If you have met a condition of release and are ready to commence a pension, also known as an income stream, you have the option to create a reversionary pension. A reversionary pension allows your pension to continue to a  pension beneficiary when you die, however each pension can only have one beneficiary.

A Binding Death Benefit Nomination can also be put in place for pension funds, similar to accumulation funds discussed above. This type of nomination can potentially cover a member’s benefits in both accumulation phase and pension phase. It is best to contact your superannuation fund to determine which nomination takes precedence over the other in the event of your death.

When deciding which nomination to choose you should consider:

  • Number of beneficiaries – a reversionary nomination can only nominate one beneficiary for each pension
  • Ages of your beneficiaries – the age of the beneficiaries can affect the income tax consequence of the death benefit payments in the hands of the beneficiaries
  • Beneficiaries transfer balance cap – this limits the amount that can be put into pension phase and entitled to the 0% earnings tax. How you wish to disperse your funds upon death.

Please note these are only some methods of directing your superannuation benefits upon death, and there may be a more suitable option for you. It is important that your superannuation estate planning is reviewed with your trusted adviser periodically, and as soon as your personal circumstances change.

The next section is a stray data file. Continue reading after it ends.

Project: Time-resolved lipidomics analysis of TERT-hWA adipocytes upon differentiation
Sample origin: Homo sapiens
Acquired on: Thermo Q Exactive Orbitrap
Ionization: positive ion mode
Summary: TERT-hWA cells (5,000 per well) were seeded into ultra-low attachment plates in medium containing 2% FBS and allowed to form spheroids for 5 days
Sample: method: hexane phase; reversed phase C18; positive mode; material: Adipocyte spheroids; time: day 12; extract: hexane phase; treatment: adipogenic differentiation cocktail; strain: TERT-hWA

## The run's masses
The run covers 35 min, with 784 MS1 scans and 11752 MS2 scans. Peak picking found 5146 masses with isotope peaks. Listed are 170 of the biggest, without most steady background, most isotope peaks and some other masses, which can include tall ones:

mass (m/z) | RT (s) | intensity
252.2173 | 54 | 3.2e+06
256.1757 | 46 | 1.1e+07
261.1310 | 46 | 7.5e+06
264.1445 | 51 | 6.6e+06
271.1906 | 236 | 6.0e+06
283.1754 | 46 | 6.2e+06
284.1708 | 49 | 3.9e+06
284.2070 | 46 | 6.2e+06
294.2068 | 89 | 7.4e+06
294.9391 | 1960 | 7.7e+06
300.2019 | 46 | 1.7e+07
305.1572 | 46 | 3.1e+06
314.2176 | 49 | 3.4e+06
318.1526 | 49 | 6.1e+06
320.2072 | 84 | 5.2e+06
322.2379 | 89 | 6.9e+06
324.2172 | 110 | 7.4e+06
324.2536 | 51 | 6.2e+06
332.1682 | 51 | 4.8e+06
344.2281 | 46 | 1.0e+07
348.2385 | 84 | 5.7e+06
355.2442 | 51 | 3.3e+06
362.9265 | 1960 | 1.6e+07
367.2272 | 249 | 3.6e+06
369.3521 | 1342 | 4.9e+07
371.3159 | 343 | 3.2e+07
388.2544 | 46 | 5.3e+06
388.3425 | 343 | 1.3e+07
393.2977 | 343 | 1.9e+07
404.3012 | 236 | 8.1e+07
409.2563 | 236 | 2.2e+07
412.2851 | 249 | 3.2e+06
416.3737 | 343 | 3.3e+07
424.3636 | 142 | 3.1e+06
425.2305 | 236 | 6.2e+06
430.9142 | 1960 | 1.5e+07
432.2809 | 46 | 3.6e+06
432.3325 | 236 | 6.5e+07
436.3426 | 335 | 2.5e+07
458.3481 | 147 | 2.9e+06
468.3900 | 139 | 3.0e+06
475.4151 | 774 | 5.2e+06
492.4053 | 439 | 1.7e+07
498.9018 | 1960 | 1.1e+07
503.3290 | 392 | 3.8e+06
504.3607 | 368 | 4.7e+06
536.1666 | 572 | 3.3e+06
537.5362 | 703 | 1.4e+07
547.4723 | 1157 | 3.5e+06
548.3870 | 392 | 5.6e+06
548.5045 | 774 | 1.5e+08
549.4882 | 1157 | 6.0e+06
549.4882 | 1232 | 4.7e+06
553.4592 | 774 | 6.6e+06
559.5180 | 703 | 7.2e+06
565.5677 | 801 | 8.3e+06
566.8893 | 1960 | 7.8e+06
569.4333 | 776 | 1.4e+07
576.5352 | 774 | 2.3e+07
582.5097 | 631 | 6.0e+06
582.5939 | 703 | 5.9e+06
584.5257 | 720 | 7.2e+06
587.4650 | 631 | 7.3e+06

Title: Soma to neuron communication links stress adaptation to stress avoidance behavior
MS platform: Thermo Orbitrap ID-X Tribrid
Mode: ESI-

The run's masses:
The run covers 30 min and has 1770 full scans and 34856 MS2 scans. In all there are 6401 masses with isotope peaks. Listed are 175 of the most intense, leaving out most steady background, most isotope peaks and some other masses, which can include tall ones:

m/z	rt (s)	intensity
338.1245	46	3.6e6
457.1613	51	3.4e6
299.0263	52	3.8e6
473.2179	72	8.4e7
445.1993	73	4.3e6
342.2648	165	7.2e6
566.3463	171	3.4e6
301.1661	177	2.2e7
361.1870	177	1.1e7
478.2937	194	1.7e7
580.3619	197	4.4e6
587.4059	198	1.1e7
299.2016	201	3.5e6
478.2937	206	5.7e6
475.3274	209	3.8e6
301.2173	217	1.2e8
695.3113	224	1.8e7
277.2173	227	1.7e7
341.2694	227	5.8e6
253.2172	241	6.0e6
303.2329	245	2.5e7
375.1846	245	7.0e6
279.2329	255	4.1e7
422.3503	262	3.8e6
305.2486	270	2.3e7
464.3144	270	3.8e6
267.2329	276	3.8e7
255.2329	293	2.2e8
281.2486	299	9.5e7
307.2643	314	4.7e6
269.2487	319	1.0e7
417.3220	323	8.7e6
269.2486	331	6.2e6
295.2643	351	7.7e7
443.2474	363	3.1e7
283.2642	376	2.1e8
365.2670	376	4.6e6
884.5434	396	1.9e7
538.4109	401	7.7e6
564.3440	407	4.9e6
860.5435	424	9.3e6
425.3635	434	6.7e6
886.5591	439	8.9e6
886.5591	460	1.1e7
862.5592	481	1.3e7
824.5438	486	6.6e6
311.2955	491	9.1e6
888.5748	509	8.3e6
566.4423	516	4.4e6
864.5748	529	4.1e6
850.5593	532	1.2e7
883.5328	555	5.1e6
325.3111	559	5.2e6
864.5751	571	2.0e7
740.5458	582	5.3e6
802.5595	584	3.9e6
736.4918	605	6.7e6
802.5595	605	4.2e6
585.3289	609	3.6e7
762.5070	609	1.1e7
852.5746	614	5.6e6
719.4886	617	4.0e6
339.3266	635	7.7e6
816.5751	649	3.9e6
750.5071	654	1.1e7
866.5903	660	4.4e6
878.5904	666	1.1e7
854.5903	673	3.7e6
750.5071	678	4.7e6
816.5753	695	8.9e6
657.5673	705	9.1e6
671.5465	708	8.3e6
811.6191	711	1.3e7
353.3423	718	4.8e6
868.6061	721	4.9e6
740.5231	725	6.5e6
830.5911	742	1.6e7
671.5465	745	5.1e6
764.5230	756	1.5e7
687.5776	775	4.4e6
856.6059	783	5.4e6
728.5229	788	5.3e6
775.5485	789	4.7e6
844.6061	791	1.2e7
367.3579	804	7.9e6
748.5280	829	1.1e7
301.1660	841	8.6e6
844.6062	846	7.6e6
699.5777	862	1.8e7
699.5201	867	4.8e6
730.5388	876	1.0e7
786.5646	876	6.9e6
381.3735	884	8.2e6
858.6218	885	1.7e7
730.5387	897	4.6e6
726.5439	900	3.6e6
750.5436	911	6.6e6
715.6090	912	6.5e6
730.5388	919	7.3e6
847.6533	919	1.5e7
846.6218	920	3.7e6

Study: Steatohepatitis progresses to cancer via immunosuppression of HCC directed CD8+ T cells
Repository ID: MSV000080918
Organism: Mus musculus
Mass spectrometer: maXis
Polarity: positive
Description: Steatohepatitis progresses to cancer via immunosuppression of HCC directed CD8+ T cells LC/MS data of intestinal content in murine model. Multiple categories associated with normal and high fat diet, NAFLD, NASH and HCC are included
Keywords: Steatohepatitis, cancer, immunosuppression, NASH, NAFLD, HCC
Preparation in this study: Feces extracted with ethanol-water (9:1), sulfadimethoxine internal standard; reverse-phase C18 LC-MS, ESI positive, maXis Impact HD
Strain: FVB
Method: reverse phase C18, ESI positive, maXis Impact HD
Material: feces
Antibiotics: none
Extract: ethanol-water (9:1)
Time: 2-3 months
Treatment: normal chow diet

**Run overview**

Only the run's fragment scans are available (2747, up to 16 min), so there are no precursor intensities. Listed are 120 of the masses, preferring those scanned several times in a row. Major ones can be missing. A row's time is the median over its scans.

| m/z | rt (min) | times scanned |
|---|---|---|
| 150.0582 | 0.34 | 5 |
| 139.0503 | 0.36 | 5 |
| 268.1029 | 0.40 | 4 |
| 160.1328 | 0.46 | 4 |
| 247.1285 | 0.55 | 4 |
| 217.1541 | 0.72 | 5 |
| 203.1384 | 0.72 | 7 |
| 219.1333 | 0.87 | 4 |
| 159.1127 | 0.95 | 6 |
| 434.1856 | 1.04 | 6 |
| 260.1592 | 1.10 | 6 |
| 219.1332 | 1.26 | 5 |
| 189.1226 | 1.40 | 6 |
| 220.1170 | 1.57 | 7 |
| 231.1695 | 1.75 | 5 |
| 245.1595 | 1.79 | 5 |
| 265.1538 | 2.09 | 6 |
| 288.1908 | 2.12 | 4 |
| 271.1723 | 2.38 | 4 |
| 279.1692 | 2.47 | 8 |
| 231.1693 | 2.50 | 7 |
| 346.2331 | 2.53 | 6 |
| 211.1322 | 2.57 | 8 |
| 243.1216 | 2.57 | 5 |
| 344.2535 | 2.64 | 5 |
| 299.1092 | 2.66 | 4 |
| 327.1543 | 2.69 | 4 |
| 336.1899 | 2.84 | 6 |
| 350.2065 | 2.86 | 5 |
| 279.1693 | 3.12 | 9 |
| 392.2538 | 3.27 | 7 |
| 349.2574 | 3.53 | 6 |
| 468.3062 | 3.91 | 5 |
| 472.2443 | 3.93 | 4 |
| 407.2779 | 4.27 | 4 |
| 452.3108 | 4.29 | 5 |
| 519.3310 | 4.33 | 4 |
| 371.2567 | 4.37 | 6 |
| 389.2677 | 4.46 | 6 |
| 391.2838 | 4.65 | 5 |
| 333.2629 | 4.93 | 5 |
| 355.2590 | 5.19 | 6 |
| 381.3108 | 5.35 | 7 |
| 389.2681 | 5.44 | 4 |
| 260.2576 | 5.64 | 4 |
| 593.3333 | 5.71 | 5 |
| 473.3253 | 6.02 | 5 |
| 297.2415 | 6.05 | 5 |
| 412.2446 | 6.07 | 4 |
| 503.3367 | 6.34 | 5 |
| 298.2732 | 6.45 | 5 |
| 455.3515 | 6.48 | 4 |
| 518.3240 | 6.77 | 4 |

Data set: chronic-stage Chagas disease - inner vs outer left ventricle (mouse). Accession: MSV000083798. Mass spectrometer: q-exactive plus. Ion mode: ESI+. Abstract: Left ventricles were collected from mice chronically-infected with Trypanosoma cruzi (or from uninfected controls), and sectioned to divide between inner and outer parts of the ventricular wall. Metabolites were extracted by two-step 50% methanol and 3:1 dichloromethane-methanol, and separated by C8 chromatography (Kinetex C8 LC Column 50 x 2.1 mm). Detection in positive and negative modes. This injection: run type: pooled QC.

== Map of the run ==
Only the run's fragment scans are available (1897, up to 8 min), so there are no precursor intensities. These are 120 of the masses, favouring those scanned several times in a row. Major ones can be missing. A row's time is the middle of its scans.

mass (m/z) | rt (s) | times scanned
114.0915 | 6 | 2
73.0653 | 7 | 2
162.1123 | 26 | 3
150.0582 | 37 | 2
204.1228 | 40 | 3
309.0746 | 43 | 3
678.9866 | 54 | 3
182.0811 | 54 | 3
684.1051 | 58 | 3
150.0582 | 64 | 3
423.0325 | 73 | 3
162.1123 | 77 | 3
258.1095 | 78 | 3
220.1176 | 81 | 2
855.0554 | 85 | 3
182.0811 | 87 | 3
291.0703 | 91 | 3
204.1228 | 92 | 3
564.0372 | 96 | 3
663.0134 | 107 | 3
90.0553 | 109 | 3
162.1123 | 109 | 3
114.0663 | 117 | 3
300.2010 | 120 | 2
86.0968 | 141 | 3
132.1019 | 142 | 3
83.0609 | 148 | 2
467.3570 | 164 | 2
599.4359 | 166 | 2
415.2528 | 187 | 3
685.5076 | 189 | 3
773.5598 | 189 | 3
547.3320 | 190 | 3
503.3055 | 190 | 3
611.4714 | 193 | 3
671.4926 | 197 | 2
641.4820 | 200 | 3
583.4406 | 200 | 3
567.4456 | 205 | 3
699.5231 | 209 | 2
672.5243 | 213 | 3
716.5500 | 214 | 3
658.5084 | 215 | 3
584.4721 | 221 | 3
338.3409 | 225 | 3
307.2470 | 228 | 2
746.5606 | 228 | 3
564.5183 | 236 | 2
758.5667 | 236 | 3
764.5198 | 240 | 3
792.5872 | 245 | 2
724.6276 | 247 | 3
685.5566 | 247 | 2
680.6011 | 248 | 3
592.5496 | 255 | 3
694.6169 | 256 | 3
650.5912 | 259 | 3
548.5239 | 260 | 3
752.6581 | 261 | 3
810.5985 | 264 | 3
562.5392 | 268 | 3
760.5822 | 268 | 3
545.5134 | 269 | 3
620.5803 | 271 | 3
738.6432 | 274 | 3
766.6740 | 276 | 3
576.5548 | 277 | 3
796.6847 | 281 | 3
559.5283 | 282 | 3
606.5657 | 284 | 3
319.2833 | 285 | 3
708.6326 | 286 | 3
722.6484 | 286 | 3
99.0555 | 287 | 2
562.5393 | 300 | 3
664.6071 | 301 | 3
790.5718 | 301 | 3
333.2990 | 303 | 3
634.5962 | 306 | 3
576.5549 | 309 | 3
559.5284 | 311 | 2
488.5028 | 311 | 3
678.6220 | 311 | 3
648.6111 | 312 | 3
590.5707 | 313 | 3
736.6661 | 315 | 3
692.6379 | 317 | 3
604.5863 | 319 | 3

If you would like to discuss your situation or if you have any other superannuation questions, please get in contact with one of our expert advisers.

Superannuation team

Disclaimer: The information contained in this article is purely factual in nature and does not take into account your personal objectives, financial situation or needs. It is provided as an information service only and does not constitute financial product or other professional advice and should not be relied upon as such. Before making any investment or financial decisions you should consider your particular objectives, and financial circumstance or needs. Where information relates to a particular financial product you should obtain and consider the relevant Product Disclosure Statement and obtain advice from a financial adviser before making any decision. If you do require financial advice, please contact the relevant BDO member firms in Australia who will be able to assist you in their capacity as an Australian Financial Services licensee. BDO Australia Ltd and each BDO member firm in Australia, their partners and/or directors, employees and agents do not give any warranty as to the accuracy, reliability or completeness of information contained in this article nor do they accept or assume any liability or duty of care for any loss arising from any action taken or not taken by anyone in reliance on the information in this publication or for any decision based on it, except in so far as any liability under statute cannot be excluded.